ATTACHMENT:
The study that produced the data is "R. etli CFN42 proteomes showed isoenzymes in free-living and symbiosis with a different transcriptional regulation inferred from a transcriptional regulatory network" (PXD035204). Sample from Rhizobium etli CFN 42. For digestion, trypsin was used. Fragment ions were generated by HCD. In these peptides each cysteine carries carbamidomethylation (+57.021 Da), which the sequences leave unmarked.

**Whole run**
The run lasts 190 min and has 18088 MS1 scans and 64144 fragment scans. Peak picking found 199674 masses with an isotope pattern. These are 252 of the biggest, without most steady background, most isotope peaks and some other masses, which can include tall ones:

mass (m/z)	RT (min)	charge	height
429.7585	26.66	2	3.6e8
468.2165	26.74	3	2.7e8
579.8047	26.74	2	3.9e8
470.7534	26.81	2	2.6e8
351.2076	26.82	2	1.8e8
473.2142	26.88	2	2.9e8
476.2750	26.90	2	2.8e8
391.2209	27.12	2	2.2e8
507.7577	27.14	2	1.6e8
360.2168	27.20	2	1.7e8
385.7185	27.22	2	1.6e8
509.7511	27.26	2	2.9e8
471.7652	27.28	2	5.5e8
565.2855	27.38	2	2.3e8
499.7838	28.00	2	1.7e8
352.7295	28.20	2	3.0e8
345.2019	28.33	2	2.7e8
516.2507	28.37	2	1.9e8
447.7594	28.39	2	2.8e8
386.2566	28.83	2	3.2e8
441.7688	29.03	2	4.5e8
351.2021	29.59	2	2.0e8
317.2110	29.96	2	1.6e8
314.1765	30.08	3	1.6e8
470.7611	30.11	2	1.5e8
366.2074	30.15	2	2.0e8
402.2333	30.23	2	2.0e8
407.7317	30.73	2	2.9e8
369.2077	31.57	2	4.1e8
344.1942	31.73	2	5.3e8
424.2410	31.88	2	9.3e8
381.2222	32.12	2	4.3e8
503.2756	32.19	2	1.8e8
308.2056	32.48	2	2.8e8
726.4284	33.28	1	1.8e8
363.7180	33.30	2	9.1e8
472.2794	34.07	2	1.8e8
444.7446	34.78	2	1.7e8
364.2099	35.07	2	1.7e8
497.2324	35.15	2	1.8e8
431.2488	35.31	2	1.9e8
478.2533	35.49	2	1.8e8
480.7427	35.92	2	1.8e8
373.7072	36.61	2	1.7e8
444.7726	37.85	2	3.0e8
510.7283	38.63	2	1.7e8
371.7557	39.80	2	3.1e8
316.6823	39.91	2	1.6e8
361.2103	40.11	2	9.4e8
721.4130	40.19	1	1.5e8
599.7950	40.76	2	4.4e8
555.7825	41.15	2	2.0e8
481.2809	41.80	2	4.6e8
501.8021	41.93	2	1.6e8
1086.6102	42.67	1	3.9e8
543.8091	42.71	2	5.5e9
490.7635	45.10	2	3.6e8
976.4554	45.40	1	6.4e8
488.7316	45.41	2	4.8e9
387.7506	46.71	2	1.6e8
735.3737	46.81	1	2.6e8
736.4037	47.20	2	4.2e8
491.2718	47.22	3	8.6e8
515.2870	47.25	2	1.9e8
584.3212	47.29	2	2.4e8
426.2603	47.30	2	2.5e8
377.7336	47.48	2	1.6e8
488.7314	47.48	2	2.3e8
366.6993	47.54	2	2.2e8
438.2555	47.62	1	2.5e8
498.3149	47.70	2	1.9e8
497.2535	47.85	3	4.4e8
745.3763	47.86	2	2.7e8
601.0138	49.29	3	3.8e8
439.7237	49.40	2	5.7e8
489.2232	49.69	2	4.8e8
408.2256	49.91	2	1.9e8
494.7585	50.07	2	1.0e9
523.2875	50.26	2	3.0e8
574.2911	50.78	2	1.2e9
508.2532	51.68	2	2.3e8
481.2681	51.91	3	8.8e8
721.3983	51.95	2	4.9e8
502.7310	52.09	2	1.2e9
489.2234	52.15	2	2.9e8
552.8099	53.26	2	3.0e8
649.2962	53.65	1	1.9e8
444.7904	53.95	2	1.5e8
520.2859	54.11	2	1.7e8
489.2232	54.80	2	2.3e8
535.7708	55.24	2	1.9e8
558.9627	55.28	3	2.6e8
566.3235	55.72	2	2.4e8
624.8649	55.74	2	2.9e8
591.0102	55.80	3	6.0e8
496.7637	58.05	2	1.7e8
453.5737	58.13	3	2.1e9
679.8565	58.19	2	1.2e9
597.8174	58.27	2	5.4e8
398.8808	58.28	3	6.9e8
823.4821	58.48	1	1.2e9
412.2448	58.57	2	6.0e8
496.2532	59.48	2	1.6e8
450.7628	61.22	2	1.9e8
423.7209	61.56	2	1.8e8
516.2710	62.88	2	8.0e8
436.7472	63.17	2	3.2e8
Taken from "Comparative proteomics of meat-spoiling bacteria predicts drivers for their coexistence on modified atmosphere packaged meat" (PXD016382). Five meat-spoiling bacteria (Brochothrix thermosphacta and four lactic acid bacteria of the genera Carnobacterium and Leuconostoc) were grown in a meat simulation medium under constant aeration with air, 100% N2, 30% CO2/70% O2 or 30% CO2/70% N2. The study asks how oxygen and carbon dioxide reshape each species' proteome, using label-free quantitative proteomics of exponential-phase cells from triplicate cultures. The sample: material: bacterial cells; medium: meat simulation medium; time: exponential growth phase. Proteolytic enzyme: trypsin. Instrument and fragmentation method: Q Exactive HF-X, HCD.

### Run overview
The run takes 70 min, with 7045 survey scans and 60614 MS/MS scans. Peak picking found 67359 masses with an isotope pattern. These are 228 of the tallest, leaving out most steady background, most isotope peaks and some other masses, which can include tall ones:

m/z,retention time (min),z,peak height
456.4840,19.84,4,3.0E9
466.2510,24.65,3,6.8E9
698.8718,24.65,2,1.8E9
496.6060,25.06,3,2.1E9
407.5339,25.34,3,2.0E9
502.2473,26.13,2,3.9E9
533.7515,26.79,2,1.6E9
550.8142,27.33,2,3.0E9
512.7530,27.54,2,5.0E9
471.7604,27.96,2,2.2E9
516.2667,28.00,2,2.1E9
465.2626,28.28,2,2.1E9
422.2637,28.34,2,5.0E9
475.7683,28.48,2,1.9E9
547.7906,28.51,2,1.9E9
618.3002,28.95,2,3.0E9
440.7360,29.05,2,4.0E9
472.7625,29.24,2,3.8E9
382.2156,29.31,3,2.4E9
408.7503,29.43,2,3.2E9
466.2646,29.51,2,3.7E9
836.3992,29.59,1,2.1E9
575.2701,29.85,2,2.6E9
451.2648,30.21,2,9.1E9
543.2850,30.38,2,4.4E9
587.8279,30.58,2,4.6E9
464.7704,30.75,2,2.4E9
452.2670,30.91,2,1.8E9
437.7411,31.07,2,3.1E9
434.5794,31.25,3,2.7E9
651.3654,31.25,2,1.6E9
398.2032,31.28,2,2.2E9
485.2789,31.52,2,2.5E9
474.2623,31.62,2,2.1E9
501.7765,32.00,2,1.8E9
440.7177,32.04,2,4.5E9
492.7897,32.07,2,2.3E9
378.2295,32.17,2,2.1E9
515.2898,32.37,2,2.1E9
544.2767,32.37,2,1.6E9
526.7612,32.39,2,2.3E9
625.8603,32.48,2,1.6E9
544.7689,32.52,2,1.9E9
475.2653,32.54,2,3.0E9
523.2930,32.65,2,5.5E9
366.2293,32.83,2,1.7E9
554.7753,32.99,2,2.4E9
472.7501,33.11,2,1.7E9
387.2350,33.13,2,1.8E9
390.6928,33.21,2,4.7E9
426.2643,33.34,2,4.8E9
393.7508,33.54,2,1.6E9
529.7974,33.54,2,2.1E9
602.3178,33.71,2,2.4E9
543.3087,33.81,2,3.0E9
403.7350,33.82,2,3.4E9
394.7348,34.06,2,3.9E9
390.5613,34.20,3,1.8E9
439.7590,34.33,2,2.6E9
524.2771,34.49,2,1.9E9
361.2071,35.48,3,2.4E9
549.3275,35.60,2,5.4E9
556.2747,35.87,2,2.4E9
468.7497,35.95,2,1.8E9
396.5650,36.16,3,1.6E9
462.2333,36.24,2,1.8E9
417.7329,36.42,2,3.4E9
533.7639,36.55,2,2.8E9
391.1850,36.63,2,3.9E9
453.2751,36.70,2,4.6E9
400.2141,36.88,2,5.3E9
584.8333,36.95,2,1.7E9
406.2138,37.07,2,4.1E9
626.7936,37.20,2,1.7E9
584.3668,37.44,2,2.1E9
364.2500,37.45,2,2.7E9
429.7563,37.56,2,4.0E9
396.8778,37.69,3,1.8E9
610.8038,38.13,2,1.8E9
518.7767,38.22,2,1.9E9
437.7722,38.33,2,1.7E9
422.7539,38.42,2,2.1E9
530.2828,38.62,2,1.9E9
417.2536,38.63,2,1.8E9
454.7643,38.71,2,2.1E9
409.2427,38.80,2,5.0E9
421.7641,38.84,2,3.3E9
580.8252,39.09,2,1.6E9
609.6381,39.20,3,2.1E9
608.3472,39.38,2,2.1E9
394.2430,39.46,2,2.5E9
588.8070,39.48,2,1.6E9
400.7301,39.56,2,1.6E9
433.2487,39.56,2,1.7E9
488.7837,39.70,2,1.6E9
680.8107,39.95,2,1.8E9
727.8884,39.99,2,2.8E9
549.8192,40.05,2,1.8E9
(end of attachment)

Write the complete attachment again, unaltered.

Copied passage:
The study that produced the data is "R. etli CFN42 proteomes showed isoenzymes in free-living and symbiosis with a different transcriptional regulation inferred from a transcriptional regulatory network" (PXD035204). Sample from Rhizobium etli CFN 42. For digestion, trypsin was used. Fragment ions were generated by HCD. In these peptides each cysteine carries carbamidomethylation (+57.021 Da), which the sequences leave unmarked.

**Whole run**
The run lasts 190 min and has 18088 MS1 scans and 64144 fragment scans. Peak picking found 199674 masses with an isotope pattern. These are 252 of the biggest, without most steady background, most isotope peaks and some other masses, which can include tall ones:

mass (m/z)	RT (min)	charge	height
429.7585	26.66	2	3.6e8
468.2165	26.74	3	2.7e8
579.8047	26.74	2	3.9e8
470.7534	26.81	2	2.6e8
351.2076	26.82	2	1.8e8
473.2142	26.88	2	2.9e8
476.2750	26.90	2	2.8e8
391.2209	27.12	2	2.2e8
507.7577	27.14	2	1.6e8
360.2168	27.20	2	1.7e8
385.7185	27.22	2	1.6e8
509.7511	27.26	2	2.9e8
471.7652	27.28	2	5.5e8
565.2855	27.38	2	2.3e8
499.7838	28.00	2	1.7e8
352.7295	28.20	2	3.0e8
345.2019	28.33	2	2.7e8
516.2507	28.37	2	1.9e8
447.7594	28.39	2	2.8e8
386.2566	28.83	2	3.2e8
441.7688	29.03	2	4.5e8
351.2021	29.59	2	2.0e8
317.2110	29.96	2	1.6e8
314.1765	30.08	3	1.6e8
470.7611	30.11	2	1.5e8
366.2074	30.15	2	2.0e8
402.2333	30.23	2	2.0e8
407.7317	30.73	2	2.9e8
369.2077	31.57	2	4.1e8
344.1942	31.73	2	5.3e8
424.2410	31.88	2	9.3e8
381.2222	32.12	2	4.3e8
503.2756	32.19	2	1.8e8
308.2056	32.48	2	2.8e8
726.4284	33.28	1	1.8e8
363.7180	33.30	2	9.1e8
472.2794	34.07	2	1.8e8
444.7446	34.78	2	1.7e8
364.2099	35.07	2	1.7e8
497.2324	35.15	2	1.8e8
431.2488	35.31	2	1.9e8
478.2533	35.49	2	1.8e8
480.7427	35.92	2	1.8e8
373.7072	36.61	2	1.7e8
444.7726	37.85	2	3.0e8
510.7283	38.63	2	1.7e8
371.7557	39.80	2	3.1e8
316.6823	39.91	2	1.6e8
361.2103	40.11	2	9.4e8
721.4130	40.19	1	1.5e8
599.7950	40.76	2	4.4e8
555.7825	41.15	2	2.0e8
481.2809	41.80	2	4.6e8
501.8021	41.93	2	1.6e8
1086.6102	42.67	1	3.9e8
543.8091	42.71	2	5.5e9
490.7635	45.10	2	3.6e8
976.4554	45.40	1	6.4e8
488.7316	45.41	2	4.8e9
387.7506	46.71	2	1.6e8
735.3737	46.81	1	2.6e8
736.4037	47.20	2	4.2e8
491.2718	47.22	3	8.6e8
515.2870	47.25	2	1.9e8
584.3212	47.29	2	2.4e8
426.2603	47.30	2	2.5e8
377.7336	47.48	2	1.6e8
488.7314	47.48	2	2.3e8
366.6993	47.54	2	2.2e8
438.2555	47.62	1	2.5e8
498.3149	47.70	2	1.9e8
497.2535	47.85	3	4.4e8
745.3763	47.86	2	2.7e8
601.0138	49.29	3	3.8e8
439.7237	49.40	2	5.7e8
489.2232	49.69	2	4.8e8
408.2256	49.91	2	1.9e8
494.7585	50.07	2	1.0e9
523.2875	50.26	2	3.0e8
574.2911	50.78	2	1.2e9
508.2532	51.68	2	2.3e8
481.2681	51.91	3	8.8e8
721.3983	51.95	2	4.9e8
502.7310	52.09	2	1.2e9
489.2234	52.15	2	2.9e8
552.8099	53.26	2	3.0e8
649.2962	53.65	1	1.9e8
444.7904	53.95	2	1.5e8
520.2859	54.11	2	1.7e8
489.2232	54.80	2	2.3e8
535.7708	55.24	2	1.9e8
558.9627	55.28	3	2.6e8
566.3235	55.72	2	2.4e8
624.8649	55.74	2	2.9e8
591.0102	55.80	3	6.0e8
496.7637	58.05	2	1.7e8
453.5737	58.13	3	2.1e9
679.8565	58.19	2	1.2e9
597.8174	58.27	2	5.4e8
398.8808	58.28	3	6.9e8
823.4821	58.48	1	1.2e9
412.2448	58.57	2	6.0e8
496.2532	59.48	2	1.6e8
450.7628	61.22	2	1.9e8
423.7209	61.56	2	1.8e8
516.2710	62.88	2	8.0e8
436.7472	63.17	2	3.2e8
Taken from "Comparative proteomics of meat-spoiling bacteria predicts drivers for their coexistence on modified atmosphere packaged meat" (PXD016382). Five meat-spoiling bacteria (Brochothrix thermosphacta and four lactic acid bacteria of the genera Carnobacterium and Leuconostoc) were grown in a meat simulation medium under constant aeration with air, 100% N2, 30% CO2/70% O2 or 30% CO2/70% N2. The study asks how oxygen and carbon dioxide reshape each species' proteome, using label-free quantitative proteomics of exponential-phase cells from triplicate cultures. The sample: material: bacterial cells; medium: meat simulation medium; time: exponential growth phase. Proteolytic enzyme: trypsin. Instrument and fragmentation method: Q Exactive HF-X, HCD.

### Run overview
The run takes 70 min, with 7045 survey scans and 60614 MS/MS scans. Peak picking found 67359 masses with an isotope pattern. These are 228 of the tallest, leaving out most steady background, most isotope peaks and some other masses, which can include tall ones:

m/z,retention time (min),z,peak height
456.4840,19.84,4,3.0E9
466.2510,24.65,3,6.8E9
698.8718,24.65,2,1.8E9
496.6060,25.06,3,2.1E9
407.5339,25.34,3,2.0E9
502.2473,26.13,2,3.9E9
533.7515,26.79,2,1.6E9
550.8142,27.33,2,3.0E9
512.7530,27.54,2,5.0E9
471.7604,27.96,2,2.2E9
516.2667,28.00,2,2.1E9
465.2626,28.28,2,2.1E9
422.2637,28.34,2,5.0E9
475.7683,28.48,2,1.9E9
547.7906,28.51,2,1.9E9
618.3002,28.95,2,3.0E9
440.7360,29.05,2,4.0E9
472.7625,29.24,2,3.8E9
382.2156,29.31,3,2.4E9
408.7503,29.43,2,3.2E9
466.2646,29.51,2,3.7E9
836.3992,29.59,1,2.1E9
575.2701,29.85,2,2.6E9
451.2648,30.21,2,9.1E9
543.2850,30.38,2,4.4E9
587.8279,30.58,2,4.6E9
464.7704,30.75,2,2.4E9
452.2670,30.91,2,1.8E9
437.7411,31.07,2,3.1E9
434.5794,31.25,3,2.7E9
651.3654,31.25,2,1.6E9
398.2032,31.28,2,2.2E9
485.2789,31.52,2,2.5E9
474.2623,31.62,2,2.1E9
501.7765,32.00,2,1.8E9
440.7177,32.04,2,4.5E9
492.7897,32.07,2,2.3E9
378.2295,32.17,2,2.1E9
515.2898,32.37,2,2.1E9
544.2767,32.37,2,1.6E9
526.7612,32.39,2,2.3E9
625.8603,32.48,2,1.6E9
544.7689,32.52,2,1.9E9
475.2653,32.54,2,3.0E9
523.2930,32.65,2,5.5E9
366.2293,32.83,2,1.7E9
554.7753,32.99,2,2.4E9
472.7501,33.11,2,1.7E9
387.2350,33.13,2,1.8E9
390.6928,33.21,2,4.7E9
426.2643,33.34,2,4.8E9
393.7508,33.54,2,1.6E9
529.7974,33.54,2,2.1E9
602.3178,33.71,2,2.4E9
543.3087,33.81,2,3.0E9
403.7350,33.82,2,3.4E9
394.7348,34.06,2,3.9E9
390.5613,34.20,3,1.8E9
439.7590,34.33,2,2.6E9
524.2771,34.49,2,1.9E9
361.2071,35.48,3,2.4E9
549.3275,35.60,2,5.4E9
556.2747,35.87,2,2.4E9
468.7497,35.95,2,1.8E9
396.5650,36.16,3,1.6E9
462.2333,36.24,2,1.8E9
417.7329,36.42,2,3.4E9
533.7639,36.55,2,2.8E9
391.1850,36.63,2,3.9E9
453.2751,36.70,2,4.6E9
400.2141,36.88,2,5.3E9
584.8333,36.95,2,1.7E9
406.2138,37.07,2,4.1E9
626.7936,37.20,2,1.7E9
584.3668,37.44,2,2.1E9
364.2500,37.45,2,2.7E9
429.7563,37.56,2,4.0E9
396.8778,37.69,3,1.8E9
610.8038,38.13,2,1.8E9
518.7767,38.22,2,1.9E9
437.7722,38.33,2,1.7E9
422.7539,38.42,2,2.1E9
530.2828,38.62,2,1.9E9
417.2536,38.63,2,1.8E9
454.7643,38.71,2,2.1E9
409.2427,38.80,2,5.0E9
421.7641,38.84,2,3.3E9
580.8252,39.09,2,1.6E9
609.6381,39.20,3,2.1E9
608.3472,39.38,2,2.1E9
394.2430,39.46,2,2.5E9
588.8070,39.48,2,1.6E9
400.7301,39.56,2,1.6E9
433.2487,39.56,2,1.7E9
488.7837,39.70,2,1.6E9
680.8107,39.95,2,1.8E9
727.8884,39.99,2,2.8E9
549.8192,40.05,2,1.8E9